Exploring William Byrd’s Profound Legacy

Voices, viols, virginals, and more. Northwestern’s William Byrd Festival starts this week, a rare chance to hear lectures and performances. We speak with the festival artists and scholars about the versatile composer.

Recording Review: Bring That Trumpet in From the Cold

The latest recording from the U.K.-based ensemble Spiritato highlights sonatas from the Düben Collection, a huge trove of manuscripts used at the Swedish Royal Court from 1640 to 1720 and containing some of the earliest known music to combine strings and trumpets.

Book Review: Rumi, Music, and Mysticism from the Ottomans

Rumi’s poetry has received wide attention in recent decades, as has the Sufi order inspired by his poetry. While scholars have devoted attention to the poet himself, its musical ceremony has not been as well studied. This book helps fill that gap.

Recording Review: Mahan Esfahani’s Bach, Living in the Moment

It’s a pleasure listening to Mahan Esfahani’s recent recordings of some of J.S. Bach’s most iconic music for solo harpsichord, including the Six Partitas, Italian Concerto, and French Overture. Together these two discs make a logical, satisfying pairing. They’re exuberantly alive, loaded with insight.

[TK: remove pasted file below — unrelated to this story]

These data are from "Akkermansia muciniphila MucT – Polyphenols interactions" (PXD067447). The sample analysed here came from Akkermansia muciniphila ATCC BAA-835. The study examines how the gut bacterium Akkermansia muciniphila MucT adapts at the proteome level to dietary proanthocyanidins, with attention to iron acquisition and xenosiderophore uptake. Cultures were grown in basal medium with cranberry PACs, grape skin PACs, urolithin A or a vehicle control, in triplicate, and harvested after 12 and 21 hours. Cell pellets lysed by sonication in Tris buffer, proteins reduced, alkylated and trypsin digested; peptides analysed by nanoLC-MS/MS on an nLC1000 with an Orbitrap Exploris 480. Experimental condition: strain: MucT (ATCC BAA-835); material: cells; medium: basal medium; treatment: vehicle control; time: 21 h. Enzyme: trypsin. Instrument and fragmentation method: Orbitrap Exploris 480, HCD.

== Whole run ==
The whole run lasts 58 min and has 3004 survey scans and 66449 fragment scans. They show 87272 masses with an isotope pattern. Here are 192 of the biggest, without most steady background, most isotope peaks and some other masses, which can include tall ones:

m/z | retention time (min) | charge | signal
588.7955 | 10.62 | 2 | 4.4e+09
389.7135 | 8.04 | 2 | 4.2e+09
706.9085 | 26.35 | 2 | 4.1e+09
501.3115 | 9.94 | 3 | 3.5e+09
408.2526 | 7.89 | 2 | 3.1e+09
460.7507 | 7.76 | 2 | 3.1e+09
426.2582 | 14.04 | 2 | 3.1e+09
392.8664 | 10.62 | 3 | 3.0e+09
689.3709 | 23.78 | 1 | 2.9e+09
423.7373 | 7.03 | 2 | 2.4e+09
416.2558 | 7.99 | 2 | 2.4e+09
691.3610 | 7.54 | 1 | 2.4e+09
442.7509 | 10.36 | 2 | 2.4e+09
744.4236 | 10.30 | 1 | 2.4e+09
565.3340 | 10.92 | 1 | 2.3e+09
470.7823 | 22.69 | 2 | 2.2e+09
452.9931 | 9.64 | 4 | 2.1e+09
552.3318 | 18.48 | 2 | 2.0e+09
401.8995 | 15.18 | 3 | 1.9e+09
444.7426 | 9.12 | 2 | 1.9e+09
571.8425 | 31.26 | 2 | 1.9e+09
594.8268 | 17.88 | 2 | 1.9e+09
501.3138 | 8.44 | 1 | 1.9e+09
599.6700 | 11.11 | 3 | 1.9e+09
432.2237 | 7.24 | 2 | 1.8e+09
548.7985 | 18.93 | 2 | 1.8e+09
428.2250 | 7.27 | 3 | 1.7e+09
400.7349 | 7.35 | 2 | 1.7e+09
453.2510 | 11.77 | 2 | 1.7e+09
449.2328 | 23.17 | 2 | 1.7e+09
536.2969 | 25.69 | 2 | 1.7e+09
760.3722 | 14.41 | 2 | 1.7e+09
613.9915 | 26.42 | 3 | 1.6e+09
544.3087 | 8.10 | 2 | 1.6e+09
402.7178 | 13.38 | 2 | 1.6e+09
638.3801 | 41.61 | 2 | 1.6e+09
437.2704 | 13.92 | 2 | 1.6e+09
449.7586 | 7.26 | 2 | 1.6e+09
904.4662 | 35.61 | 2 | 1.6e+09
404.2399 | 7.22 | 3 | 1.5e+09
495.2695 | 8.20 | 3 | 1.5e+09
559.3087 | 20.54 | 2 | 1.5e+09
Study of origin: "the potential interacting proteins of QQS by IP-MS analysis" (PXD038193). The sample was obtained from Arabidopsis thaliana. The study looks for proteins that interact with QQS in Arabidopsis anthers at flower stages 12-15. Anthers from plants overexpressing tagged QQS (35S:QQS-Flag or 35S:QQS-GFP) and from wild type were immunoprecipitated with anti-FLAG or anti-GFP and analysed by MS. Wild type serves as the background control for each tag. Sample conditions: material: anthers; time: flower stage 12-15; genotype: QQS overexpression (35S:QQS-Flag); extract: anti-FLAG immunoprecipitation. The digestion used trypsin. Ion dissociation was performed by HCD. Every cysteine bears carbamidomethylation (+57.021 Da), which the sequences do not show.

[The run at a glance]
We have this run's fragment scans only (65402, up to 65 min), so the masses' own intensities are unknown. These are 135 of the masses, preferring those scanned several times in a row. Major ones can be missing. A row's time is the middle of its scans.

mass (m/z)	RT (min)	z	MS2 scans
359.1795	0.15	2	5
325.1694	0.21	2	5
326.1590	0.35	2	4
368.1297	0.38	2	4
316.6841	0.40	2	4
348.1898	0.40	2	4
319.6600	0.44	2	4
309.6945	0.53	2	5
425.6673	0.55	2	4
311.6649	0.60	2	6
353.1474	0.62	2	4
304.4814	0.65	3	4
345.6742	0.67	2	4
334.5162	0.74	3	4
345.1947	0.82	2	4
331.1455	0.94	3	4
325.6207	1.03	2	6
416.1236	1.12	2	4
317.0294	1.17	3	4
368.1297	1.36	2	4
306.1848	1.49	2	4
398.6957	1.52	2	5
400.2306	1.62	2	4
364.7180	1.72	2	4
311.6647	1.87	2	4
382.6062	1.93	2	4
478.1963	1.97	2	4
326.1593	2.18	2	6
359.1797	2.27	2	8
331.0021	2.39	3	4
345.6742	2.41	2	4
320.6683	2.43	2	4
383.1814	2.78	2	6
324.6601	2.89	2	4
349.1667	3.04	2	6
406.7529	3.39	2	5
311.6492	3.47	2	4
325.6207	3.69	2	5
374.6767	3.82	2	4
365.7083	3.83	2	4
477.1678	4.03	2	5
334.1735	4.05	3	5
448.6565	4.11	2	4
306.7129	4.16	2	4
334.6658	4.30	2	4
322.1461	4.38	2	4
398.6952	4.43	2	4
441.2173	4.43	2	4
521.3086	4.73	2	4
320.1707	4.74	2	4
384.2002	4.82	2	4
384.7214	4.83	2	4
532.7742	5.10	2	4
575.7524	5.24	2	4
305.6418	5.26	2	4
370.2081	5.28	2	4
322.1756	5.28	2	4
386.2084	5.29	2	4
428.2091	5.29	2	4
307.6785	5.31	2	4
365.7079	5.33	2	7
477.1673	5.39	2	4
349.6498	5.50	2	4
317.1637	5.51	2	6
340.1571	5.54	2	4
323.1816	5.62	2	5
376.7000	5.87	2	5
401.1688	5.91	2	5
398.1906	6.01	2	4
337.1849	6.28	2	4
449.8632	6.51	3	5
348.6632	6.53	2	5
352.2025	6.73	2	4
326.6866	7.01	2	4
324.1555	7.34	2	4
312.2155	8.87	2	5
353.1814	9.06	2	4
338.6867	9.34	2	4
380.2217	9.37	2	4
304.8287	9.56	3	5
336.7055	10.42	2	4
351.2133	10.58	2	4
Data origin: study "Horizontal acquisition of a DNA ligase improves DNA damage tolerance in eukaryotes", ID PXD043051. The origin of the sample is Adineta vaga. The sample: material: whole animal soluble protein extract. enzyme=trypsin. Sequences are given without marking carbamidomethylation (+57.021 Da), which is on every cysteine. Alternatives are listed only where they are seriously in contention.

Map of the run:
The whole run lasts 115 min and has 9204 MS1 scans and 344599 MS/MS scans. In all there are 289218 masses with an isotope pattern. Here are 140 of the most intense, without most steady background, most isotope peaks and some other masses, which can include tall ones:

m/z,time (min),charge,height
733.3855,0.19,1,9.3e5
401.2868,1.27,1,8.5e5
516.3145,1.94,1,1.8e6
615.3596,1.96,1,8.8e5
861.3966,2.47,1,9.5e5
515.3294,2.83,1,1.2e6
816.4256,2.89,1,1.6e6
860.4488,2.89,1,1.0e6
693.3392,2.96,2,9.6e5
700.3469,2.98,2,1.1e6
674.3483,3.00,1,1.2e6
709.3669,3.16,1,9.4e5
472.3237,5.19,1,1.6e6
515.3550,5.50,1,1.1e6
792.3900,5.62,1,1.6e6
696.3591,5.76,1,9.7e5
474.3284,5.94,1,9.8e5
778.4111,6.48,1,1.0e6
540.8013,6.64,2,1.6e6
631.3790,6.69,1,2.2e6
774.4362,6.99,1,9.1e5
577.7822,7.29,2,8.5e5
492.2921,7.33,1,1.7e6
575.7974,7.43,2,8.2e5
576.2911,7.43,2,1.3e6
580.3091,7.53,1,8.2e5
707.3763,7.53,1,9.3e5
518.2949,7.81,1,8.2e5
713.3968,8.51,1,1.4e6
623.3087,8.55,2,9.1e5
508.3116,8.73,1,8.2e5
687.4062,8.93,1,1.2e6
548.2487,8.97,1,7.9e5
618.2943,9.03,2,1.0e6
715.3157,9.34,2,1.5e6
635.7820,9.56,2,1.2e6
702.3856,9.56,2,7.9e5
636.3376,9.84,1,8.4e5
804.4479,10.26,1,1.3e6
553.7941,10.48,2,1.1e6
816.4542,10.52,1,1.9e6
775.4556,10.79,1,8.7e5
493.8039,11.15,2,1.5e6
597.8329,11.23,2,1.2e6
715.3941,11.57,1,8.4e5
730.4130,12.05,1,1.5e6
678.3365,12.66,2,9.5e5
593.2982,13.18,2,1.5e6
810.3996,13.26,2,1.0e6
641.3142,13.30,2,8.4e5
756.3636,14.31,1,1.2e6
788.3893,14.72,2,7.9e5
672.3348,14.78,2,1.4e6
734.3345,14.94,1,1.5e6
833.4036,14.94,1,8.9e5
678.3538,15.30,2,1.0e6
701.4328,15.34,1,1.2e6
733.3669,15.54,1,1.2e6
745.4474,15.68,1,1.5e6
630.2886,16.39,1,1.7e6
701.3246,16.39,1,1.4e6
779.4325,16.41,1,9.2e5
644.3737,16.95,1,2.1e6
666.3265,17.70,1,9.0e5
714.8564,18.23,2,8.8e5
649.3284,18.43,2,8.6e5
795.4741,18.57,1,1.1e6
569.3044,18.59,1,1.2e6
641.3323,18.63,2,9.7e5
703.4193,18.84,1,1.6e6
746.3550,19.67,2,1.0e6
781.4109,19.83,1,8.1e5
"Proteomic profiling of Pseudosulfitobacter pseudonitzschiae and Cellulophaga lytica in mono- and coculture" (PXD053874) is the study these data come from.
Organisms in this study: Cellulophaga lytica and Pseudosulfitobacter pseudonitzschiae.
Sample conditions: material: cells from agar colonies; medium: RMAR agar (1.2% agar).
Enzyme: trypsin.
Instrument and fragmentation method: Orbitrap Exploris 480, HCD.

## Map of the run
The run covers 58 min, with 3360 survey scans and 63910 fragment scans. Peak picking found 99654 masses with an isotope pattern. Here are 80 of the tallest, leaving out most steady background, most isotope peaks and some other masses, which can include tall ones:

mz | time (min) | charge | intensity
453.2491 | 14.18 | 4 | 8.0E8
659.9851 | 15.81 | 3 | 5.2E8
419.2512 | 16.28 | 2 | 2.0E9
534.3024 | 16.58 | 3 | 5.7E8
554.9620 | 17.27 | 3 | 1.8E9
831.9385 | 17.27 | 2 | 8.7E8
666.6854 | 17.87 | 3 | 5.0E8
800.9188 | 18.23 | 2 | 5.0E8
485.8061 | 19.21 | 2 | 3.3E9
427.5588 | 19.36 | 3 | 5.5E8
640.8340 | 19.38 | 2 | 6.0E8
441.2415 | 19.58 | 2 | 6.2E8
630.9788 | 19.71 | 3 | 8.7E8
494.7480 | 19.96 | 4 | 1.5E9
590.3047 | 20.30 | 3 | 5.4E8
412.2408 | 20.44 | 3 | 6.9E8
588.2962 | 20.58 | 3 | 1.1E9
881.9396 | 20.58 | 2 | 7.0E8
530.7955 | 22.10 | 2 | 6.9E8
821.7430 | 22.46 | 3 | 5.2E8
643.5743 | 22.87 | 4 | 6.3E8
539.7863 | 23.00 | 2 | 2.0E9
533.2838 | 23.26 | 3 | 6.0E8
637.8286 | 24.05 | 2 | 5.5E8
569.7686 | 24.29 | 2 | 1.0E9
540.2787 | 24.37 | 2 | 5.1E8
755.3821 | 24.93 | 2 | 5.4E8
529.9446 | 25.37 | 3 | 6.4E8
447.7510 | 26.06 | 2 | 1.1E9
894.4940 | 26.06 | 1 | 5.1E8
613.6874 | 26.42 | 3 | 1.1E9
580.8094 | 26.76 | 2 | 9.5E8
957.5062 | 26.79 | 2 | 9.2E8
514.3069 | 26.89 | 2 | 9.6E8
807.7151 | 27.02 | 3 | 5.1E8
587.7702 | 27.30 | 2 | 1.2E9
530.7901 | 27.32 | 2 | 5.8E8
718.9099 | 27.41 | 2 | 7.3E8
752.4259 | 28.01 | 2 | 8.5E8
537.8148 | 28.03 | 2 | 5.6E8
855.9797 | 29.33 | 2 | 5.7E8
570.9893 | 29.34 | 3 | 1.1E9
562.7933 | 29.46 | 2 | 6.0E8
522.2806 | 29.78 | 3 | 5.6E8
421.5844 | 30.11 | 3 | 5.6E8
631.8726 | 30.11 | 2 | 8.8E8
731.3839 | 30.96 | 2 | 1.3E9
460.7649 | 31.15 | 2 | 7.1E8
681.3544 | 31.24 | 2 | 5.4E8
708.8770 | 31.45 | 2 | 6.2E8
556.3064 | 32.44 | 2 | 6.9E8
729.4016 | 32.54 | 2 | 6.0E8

Review: Celtic HIP from Makaris

A best-of disc from 2022. The New York-based Makaris ensemble takes a refreshing, historically informed approach to 18th-c. Scottish tunes, (mis)attributed to David Rizzio.

Singing Bach in a Boston Neighborhood

The Bach Project has brought the music of old Johann Sebastian to Boston’s diverse Dorchester neighborhood, with some help from the young singers of the Ashmont Boy Choir.

Historically Inspired Set Design for Haymarket’s Monteverdi

Haymarket Opera’s new “Coronation of Poppea” production, opening next week, includes hand-painted sets done with historically informed design and techniques. The modern-day secret is a material that was well known to 17th-century theater artists: distemper paint.

Book Review: Music, Power, and the Divine Right of Kings

In one of the most turbulent eras in French history, music served to consolidate the power of Louis XIII and legitimize the Bourbon monarchy. Peter Bennett’s new book brings together history, theology, and philosophy to fill a major gap on French music in the early 17th-c.

Scroll to Top